Feature: Curbing Sexual Violence in Haiti

Linked with Nicole Magloire – Haiti.

(Americans for UNFPA): PORT-AU-PRINCE, Haiti (not dated) – Every day, Lovely (11) and Laura (12) hang out at the Champs de Mars, the main plaza in the Haitian capital, Port-au-Prince. They beg for money, carry things for a small tip, and clean windscreens on cars. Sometimes they sell sex. On an average day, they make up to 160 gourdes, or a little less than $4. That money mostly goes to paying for clothes and transportation.

Lately, they have been showing up regularly at CAFA, a center where street girls in the Haitian capital can come to eat breakfast, take a shower and learn things like making belts, arranging flowers, and skills needed to work in a beauty parlor. They also learn how to protect themselves from HIV and sexual violence, and pick up some of the basic knowledge they haven’t gotten because they don’t go to school.

UNFPA, the United Nations Population Fund, provides support to CAFA and several other institutions that offer medical, psychological and legal assistance to victims of sexual violence. Founded just over a decade ago, CAFA is the only center for girls living and working on the streets of Port-au-Prince. It can accommodate daytime visits of up to 150 girls, of which almost a third are prostitutes.

The girls also benefit from a national condom distribution program supported by UNFPA. The program provides $500,000 worth of condoms per year, aimed at the most vulnerable population, and covering about 40 per cent of the national consumption of condoms.

An estimated 600 girls live and work on the street in the Haitian capital. Many of them have their own children, and many others are regularly exposed to violence and unprotected sex with clients and police officers.

During the political and social unrest that has been ongoing since 2003, the rate of sexual violence in Haiti has increased several-fold. A study shows that seven out of ten women in Haiti have been victims of violence, and that 37 percent of those cases were sexual violence.

To boost stability in Haiti during recent episodes of political upheaval, several United Nations agencies have carried out “rapid impact” projects ranging from election support to food aid. UNFPA contributes to this effort by helping to prevent sexual violence and HIV.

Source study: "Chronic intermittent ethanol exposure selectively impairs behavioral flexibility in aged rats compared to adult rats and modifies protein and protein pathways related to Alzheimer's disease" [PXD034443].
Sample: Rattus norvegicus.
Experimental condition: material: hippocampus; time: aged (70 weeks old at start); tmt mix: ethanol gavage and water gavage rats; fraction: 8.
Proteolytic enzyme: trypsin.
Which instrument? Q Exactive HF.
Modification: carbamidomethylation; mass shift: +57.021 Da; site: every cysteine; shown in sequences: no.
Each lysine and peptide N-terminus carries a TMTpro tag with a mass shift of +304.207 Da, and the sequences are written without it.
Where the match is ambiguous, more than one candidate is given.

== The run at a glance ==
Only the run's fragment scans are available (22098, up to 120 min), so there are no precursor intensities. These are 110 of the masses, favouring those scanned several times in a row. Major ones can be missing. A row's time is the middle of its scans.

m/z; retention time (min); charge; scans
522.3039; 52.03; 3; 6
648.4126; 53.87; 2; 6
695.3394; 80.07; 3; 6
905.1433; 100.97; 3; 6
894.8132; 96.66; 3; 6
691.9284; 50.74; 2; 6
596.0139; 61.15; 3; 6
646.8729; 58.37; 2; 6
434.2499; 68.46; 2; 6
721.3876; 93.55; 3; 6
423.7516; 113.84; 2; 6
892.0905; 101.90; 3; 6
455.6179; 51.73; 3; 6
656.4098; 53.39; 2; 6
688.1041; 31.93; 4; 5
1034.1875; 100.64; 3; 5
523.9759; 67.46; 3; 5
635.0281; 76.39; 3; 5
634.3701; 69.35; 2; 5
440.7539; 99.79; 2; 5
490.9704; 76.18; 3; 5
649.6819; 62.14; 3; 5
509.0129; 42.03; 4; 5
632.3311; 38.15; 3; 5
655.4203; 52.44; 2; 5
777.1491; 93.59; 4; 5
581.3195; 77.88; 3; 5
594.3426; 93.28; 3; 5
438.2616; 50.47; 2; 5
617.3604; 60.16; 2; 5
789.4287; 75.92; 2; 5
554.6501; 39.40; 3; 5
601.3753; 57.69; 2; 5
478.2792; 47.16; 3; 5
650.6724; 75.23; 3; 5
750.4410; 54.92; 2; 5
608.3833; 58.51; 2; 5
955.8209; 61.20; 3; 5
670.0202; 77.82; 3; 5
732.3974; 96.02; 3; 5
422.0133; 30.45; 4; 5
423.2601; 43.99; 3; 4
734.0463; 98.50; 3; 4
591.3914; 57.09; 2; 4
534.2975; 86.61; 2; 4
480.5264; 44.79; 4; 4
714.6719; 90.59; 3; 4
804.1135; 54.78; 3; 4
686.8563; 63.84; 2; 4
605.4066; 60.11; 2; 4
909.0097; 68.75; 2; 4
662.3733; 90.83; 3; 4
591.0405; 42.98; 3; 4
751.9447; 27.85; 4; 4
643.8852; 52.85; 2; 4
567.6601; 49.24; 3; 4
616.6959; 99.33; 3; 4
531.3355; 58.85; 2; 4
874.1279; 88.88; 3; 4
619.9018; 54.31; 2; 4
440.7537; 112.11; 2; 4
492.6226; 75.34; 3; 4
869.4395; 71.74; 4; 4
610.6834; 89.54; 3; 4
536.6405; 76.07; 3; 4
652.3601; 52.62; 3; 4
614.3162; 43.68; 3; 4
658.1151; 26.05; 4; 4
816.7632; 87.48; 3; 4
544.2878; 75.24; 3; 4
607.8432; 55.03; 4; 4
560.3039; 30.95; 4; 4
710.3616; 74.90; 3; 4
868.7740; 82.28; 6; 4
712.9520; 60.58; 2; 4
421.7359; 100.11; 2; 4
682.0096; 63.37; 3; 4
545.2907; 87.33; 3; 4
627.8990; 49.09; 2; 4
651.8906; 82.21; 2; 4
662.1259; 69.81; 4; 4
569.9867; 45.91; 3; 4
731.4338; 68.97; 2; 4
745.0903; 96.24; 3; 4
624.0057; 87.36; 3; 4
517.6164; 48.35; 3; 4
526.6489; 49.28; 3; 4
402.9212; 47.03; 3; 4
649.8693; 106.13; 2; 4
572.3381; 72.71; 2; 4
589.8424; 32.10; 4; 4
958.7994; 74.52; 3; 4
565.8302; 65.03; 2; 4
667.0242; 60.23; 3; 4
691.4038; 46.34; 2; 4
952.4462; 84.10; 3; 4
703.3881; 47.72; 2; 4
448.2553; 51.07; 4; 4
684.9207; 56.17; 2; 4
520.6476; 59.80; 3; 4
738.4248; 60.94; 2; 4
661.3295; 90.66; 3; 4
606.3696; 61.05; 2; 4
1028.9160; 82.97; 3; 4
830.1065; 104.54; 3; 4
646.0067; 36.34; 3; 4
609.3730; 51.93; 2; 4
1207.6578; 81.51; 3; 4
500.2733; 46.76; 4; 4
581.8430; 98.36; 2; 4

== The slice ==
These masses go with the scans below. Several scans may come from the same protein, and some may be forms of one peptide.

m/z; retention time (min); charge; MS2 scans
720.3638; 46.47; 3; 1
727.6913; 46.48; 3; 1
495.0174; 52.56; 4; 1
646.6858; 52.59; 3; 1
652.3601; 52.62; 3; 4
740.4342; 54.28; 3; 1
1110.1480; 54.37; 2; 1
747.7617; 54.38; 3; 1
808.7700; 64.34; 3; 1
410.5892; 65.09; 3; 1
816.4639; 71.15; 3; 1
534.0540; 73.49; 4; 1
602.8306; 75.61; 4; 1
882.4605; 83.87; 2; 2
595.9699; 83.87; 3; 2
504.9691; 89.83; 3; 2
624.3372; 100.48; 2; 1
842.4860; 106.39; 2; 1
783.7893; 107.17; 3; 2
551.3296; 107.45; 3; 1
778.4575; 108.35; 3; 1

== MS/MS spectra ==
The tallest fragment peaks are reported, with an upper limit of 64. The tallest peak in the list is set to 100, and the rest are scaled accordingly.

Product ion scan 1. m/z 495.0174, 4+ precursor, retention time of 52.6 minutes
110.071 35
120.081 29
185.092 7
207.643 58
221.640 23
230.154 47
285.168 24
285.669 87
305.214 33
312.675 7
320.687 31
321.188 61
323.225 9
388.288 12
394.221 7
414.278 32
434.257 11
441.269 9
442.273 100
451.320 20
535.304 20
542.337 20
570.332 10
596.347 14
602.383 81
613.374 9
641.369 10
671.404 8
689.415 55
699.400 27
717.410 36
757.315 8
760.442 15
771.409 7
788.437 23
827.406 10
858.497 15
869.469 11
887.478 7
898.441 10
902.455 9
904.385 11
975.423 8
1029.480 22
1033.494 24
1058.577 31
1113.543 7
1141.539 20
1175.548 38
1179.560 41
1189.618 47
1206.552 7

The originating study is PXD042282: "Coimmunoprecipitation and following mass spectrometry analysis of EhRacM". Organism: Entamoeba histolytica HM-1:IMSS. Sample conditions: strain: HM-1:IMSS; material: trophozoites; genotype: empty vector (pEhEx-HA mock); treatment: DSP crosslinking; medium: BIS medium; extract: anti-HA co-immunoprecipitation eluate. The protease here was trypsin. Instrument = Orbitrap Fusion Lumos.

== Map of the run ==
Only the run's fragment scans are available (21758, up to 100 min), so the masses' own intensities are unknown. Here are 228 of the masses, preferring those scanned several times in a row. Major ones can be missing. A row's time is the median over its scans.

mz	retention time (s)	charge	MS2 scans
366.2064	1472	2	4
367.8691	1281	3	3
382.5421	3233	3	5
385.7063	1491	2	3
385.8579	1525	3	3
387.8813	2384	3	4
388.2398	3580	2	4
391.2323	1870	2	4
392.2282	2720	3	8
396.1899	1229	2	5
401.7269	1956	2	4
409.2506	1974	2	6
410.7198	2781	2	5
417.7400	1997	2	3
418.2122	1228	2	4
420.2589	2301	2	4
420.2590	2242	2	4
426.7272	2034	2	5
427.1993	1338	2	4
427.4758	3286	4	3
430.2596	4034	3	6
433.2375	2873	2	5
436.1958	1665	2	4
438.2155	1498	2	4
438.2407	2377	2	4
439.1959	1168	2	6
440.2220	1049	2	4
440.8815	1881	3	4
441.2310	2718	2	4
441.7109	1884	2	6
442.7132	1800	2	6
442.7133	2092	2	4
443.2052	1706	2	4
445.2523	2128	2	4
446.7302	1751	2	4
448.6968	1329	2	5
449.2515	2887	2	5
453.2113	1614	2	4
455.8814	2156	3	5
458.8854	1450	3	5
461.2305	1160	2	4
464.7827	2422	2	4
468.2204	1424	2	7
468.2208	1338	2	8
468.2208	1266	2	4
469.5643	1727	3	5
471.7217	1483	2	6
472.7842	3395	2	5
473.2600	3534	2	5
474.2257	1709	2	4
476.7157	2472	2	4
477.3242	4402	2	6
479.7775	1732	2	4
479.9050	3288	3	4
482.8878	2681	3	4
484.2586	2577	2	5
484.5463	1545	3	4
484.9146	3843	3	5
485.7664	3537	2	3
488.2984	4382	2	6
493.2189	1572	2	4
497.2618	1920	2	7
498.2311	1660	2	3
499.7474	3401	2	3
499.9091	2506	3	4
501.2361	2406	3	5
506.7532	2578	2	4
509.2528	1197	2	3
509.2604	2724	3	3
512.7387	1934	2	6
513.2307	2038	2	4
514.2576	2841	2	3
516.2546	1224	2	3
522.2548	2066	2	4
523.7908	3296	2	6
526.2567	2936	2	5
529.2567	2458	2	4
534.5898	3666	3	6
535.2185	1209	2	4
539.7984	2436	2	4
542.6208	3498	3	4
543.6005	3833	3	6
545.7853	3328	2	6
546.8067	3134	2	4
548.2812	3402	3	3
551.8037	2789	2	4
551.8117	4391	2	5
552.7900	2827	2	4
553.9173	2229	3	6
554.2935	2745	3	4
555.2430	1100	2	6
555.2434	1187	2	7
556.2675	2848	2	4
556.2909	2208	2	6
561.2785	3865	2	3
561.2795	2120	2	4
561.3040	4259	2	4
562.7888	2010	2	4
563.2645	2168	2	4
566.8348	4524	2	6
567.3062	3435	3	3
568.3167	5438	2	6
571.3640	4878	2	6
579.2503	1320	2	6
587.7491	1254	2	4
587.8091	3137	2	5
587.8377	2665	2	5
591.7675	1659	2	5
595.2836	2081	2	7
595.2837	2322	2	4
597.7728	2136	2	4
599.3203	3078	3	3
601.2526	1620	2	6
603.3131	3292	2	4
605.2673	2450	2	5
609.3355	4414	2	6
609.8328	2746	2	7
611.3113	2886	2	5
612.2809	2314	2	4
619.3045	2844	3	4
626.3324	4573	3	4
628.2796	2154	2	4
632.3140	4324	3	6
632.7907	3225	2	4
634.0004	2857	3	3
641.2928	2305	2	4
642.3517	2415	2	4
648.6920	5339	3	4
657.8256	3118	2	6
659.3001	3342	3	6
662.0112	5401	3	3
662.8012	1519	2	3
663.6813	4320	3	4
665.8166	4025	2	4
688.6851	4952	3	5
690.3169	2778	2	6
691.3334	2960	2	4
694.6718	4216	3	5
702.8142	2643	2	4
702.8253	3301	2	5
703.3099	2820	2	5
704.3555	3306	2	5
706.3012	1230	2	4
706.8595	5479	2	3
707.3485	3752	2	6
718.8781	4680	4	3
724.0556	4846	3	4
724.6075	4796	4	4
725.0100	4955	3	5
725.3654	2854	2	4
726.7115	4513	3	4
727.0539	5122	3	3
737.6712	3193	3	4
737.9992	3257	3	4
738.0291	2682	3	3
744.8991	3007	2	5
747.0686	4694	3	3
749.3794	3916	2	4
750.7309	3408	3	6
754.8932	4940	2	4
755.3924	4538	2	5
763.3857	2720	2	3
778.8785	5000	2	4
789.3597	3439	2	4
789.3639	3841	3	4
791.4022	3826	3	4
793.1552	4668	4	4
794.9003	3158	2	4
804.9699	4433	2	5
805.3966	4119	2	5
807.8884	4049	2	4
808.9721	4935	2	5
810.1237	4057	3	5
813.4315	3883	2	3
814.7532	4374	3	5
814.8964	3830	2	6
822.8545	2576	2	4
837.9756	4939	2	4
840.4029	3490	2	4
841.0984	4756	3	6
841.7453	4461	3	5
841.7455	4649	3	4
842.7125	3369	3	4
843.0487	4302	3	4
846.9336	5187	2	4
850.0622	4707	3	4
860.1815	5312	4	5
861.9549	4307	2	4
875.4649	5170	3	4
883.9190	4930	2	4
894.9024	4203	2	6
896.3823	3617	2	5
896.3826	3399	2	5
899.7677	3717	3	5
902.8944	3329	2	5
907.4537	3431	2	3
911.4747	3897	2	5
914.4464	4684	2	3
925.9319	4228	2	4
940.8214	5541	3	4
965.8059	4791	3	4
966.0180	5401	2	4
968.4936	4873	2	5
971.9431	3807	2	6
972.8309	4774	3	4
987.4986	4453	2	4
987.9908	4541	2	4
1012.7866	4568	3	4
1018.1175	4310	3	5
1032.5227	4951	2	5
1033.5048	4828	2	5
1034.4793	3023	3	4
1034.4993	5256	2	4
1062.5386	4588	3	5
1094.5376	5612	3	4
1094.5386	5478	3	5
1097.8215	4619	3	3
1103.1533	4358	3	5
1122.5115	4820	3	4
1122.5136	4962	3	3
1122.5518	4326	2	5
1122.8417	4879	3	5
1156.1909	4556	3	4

“Impunity is by far the biggest problem we face when dealing with sexual violence,” said Adeline Chancy, Haiti’s Minister of Women’s Affairs. Her Ministry is now trying to address this problem through, among other means, an initiative between Haiti and Brazil, which UNFPA is part of. This assistance not only helps train medical personnel and create public awareness about sexual violence, but also provides training for police officers and establishes institutions which offer legal advice and health care for victims. While legislation against sexual violence has been passed in Haiti; better prevention, care and enforcement of existing laws is still needed.

Dr. Nicole Magloire, a consultant working with the Ministry, says that organized gangs use rape and sexual violence as a weapon during times of political and social unrest. “It creates chaos in the country and leaves men feeling helpless since they are unable to protect their wives and children,” she adds.

Haiti is near the bottom (153 of 177 countries) of the 2005 Human Development Index, which ranks countries’ level of development based on income, educational attainment and life expectancy. The overall HIV prevalence rate in Haiti, estimated at 3 to 4 percent, is the highest in the Western Hemisphere. The Haitian population of 8 million is characterized by high rates of both fertility and mortality. Population growth is 2.3 percent a year, while life expectancy is estimated at 52 years. Half of the Haitian population is aged 20 or younger. Women head more than half of the country’s households. (Read this on this not dated page of Americans for UNFPA).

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